What’s wrong with your church? You can probably list a number of irritating flaws. Your preacher’s off-putting habits. Uninspiring music. Inadequate communication. Perhaps you dislike how the church allocates its money, or you wish the leaders put more emphasis on (choose one): youth, senior adults, married couples, singles, doctrinal instruction, local needs, or global missions. Maybe your congregation includes some individuals who deserve the label “E.G.R.” (Extra Grace Required).
We need to be honest about the church’s weaknesses. We won’t find solutions unless we identify the problems. But mere griping and finger pointing get us nowhere. How can you love your church even when it’s less than perfect?
- Remember how the Lord views the church. Christ calls it “my church” (Matthew 16:18). It belongs to him. He is the head, the foundation, the glue that binds his followers together. Like a husband who adores his bride, Christ laid down his life “to present her to himself as a radiant church, without stain or wrinkle or any other blemish, but holy and blameless” (Ephesians 5:27). Despite the church’s flaws, do we see its potential for beauty and greatness?
- Acknowledge your own role in the dysfunction. Of course the church is imperfect—you and I are part of it! My dad used to say, “If you ever find a perfect church, don’t join it, because you’ll ruin it!” Before complaining about others, how about engaging in some self-examination and taking steps to improve our own walk with the Lord?
- Decide to be part of the solution. There are times when it’s necessary to leave a particular congregation. If God is leading you to use your gifts elsewhere, then like Paul and Barnabas in Acts 15, part ways as brothers and go serve somewhere else. But let’s not be too quick to give up. It honors God when we “make every effort to keep the unity of the Spirit in the bond of peace” (Ephesians 4:3).
- Trust the Lord to produce positive change with the passing of time. About 400 men joined young David when he fled from King Saul. “All those who were in distress or in debt or discontented gathered around him” (1 Samuel 22:2). Who needs a support group like that? David’s men were dysfunctional with a capital D—distressed, in debt, and discontented. But with David’s leadership and the Spirit’s help, in time those men formed the nucleus of a strong army. I wonder if some of them eventually were among those known as “David’s Mighty Men”? God can move a troubled church beyond past mistakes and old grievances to a new place of healing, reconciliation, and fruitfulness.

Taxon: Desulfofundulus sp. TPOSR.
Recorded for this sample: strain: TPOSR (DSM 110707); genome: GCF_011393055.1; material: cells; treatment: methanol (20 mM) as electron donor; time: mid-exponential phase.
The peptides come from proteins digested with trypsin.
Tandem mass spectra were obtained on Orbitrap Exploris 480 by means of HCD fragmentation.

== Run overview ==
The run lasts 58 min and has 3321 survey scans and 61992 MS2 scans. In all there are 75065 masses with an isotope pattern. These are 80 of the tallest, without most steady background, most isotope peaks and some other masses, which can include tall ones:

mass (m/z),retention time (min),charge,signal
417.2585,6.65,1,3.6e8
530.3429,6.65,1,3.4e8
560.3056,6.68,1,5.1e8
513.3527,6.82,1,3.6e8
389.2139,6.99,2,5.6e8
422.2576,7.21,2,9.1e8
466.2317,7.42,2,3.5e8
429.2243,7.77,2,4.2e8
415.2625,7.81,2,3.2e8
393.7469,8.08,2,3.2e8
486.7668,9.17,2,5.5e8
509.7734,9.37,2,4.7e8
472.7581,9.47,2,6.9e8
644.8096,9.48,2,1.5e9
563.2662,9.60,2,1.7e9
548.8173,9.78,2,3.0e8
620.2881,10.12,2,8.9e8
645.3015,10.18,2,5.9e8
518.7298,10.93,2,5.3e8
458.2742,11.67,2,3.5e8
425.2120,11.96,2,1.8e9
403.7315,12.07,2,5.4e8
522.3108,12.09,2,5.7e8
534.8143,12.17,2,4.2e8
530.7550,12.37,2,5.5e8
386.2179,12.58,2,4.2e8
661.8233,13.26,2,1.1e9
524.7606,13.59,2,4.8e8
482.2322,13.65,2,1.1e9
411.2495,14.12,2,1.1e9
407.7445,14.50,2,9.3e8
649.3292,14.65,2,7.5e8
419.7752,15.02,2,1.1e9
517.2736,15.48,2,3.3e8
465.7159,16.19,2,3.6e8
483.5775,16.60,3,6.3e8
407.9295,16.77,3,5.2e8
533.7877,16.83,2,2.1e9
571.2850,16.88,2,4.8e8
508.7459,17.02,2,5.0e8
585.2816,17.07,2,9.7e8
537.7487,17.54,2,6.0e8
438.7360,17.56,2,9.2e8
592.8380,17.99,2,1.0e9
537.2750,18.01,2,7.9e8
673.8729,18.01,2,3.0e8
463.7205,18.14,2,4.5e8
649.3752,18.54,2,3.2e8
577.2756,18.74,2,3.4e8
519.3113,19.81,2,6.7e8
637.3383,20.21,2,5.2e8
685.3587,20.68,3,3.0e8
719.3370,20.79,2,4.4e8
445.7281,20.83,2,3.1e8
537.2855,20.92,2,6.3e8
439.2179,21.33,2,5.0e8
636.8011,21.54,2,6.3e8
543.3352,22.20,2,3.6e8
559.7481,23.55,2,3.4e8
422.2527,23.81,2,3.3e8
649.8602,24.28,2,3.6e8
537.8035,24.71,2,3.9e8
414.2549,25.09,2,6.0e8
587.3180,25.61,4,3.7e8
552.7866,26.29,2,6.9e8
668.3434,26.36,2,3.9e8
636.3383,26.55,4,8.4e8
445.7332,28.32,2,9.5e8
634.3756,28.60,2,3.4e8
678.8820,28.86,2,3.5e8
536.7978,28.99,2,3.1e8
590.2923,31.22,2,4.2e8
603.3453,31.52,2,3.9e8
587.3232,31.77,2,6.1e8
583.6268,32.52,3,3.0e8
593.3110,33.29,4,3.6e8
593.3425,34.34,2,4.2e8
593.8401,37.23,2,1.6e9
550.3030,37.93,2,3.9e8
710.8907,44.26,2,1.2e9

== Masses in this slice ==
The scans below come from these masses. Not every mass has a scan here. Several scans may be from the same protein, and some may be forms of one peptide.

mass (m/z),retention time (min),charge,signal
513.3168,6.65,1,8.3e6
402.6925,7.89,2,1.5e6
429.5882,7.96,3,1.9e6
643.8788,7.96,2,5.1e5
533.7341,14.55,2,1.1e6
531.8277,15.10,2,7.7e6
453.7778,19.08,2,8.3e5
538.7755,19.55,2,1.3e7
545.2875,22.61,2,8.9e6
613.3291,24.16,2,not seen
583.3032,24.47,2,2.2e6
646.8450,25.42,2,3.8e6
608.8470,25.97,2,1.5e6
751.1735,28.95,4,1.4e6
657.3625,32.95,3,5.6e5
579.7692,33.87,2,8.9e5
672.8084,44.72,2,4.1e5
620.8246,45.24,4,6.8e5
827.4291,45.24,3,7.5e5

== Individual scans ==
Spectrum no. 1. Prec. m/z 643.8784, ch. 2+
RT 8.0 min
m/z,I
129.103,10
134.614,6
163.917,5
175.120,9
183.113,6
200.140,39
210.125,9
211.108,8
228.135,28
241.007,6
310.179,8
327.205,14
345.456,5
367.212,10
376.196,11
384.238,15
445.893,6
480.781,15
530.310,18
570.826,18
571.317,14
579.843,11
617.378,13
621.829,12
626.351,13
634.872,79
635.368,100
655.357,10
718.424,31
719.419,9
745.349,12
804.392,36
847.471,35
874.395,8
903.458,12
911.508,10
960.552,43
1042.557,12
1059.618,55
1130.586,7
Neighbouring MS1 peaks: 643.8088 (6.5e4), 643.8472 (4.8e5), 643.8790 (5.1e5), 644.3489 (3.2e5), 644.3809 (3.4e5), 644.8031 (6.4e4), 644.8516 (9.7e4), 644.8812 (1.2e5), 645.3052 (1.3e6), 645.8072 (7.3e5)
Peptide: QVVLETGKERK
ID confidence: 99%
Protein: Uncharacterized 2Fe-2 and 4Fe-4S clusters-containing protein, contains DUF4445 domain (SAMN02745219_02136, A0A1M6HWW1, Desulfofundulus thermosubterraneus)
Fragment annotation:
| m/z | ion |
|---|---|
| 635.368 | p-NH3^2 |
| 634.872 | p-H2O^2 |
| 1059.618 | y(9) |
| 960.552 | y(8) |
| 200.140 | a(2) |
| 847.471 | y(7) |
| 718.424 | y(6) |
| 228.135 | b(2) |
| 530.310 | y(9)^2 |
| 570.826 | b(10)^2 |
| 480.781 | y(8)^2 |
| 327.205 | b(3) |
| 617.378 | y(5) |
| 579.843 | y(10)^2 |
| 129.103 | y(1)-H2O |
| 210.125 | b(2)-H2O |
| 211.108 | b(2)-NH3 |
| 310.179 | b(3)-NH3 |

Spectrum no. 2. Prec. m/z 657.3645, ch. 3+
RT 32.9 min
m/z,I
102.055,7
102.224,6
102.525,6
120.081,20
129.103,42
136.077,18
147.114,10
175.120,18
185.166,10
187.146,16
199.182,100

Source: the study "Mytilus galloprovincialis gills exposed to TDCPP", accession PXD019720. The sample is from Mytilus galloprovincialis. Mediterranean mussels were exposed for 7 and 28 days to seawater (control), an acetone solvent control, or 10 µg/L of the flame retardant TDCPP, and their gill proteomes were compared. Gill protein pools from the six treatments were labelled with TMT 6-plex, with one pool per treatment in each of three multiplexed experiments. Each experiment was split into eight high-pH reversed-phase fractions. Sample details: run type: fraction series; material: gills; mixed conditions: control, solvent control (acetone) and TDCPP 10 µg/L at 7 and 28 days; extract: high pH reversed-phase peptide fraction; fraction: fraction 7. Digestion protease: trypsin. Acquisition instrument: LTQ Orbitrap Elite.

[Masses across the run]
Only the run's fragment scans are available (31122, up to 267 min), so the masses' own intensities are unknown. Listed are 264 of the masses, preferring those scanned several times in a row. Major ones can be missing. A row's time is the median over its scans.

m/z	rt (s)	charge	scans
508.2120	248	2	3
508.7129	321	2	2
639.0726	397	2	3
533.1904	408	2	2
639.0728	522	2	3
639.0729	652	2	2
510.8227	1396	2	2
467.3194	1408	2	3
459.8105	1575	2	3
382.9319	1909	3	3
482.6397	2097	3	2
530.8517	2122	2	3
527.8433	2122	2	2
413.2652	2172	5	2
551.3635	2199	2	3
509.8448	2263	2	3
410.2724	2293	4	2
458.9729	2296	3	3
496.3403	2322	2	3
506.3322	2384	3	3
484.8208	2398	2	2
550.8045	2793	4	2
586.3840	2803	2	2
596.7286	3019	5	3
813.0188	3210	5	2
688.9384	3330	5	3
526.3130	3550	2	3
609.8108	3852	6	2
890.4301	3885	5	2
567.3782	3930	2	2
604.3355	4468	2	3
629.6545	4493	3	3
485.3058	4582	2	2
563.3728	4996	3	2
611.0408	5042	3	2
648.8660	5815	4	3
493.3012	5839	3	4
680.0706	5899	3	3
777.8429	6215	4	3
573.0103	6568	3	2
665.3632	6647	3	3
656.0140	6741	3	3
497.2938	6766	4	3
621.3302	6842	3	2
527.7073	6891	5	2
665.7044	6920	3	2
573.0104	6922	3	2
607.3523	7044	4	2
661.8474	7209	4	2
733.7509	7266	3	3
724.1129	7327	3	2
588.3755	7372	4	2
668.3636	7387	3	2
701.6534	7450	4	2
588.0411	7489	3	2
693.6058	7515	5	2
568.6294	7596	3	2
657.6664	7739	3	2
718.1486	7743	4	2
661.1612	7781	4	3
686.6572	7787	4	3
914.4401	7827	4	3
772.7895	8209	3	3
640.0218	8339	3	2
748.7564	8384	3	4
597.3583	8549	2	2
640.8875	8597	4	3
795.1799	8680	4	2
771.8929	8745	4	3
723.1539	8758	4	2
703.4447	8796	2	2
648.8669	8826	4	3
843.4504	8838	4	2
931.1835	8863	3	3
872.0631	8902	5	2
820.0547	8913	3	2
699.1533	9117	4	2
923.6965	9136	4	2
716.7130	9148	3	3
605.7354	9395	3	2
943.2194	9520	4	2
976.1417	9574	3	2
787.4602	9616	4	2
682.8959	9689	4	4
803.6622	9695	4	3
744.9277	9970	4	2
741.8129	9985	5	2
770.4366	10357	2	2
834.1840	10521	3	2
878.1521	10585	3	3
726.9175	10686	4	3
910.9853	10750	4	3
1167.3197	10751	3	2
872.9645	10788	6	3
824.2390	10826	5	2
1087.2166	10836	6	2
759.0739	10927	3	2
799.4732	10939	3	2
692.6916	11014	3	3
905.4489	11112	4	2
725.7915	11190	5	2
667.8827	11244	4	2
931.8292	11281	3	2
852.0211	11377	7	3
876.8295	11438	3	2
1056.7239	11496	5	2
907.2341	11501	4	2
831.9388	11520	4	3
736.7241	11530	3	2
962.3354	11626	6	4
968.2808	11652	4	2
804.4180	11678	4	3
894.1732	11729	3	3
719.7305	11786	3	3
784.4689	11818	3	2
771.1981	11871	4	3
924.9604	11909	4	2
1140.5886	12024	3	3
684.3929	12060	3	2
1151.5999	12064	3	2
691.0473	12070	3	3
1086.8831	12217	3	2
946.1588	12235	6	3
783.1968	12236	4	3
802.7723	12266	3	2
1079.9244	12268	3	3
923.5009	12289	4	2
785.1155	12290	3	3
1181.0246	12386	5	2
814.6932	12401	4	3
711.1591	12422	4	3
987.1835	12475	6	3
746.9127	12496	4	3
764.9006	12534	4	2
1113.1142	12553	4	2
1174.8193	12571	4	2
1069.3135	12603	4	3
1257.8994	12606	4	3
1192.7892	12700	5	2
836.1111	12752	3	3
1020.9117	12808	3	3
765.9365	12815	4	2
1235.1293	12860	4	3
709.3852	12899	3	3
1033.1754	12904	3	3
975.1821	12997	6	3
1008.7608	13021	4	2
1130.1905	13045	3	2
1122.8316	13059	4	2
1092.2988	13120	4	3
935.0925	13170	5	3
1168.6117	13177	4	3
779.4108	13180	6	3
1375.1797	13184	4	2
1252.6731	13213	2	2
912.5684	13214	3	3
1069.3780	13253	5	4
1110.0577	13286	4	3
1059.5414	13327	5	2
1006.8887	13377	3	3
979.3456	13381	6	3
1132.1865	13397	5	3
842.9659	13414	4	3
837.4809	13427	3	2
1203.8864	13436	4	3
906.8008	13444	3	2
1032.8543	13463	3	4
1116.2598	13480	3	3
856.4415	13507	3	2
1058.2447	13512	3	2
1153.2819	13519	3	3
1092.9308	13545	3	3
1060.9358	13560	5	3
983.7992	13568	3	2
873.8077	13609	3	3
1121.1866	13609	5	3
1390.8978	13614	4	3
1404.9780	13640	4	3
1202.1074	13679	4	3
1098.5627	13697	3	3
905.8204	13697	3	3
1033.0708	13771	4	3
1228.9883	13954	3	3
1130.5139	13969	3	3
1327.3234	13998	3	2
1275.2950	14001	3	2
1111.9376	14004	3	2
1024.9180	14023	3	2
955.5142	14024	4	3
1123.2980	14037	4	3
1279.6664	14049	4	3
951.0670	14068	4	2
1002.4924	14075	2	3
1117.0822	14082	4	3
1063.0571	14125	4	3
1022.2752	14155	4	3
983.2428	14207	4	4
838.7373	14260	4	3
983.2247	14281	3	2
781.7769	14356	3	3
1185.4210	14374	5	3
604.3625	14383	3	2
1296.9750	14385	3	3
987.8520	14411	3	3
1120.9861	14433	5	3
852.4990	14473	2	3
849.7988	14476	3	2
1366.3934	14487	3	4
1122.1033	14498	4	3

- Let God pull the weeds. Jesus’ parable of the weeds (Matthew 13:24-43) illustrates how from a human perspective the kingdom of God is a mixed bag with goats among the sheep, bad mingled with the good, and weeds growing alongside the wheat. A day is coming when the Lord will send his angels to “weed out of his kingdom everything that causes sin and all who do evil” (v. 41). Until then, let’s keep planting gospel seeds, serving the Lord, and loving others—including members of the church who, like us, are sinners saved by grace.
David Faust serves as the Associate Minister at East 91st Street Christian Church in Indianapolis, Indiana.
Lesson study ©2018, Christian Standard Media. Print and digital subscribers are permitted to make one print copy per week of lesson material for personal use. Lesson based on International Sunday School Lesson, ©2013, by the Lesson Committee. Scripture quotations are from the New International Version, ©2011, unless otherwise indicated.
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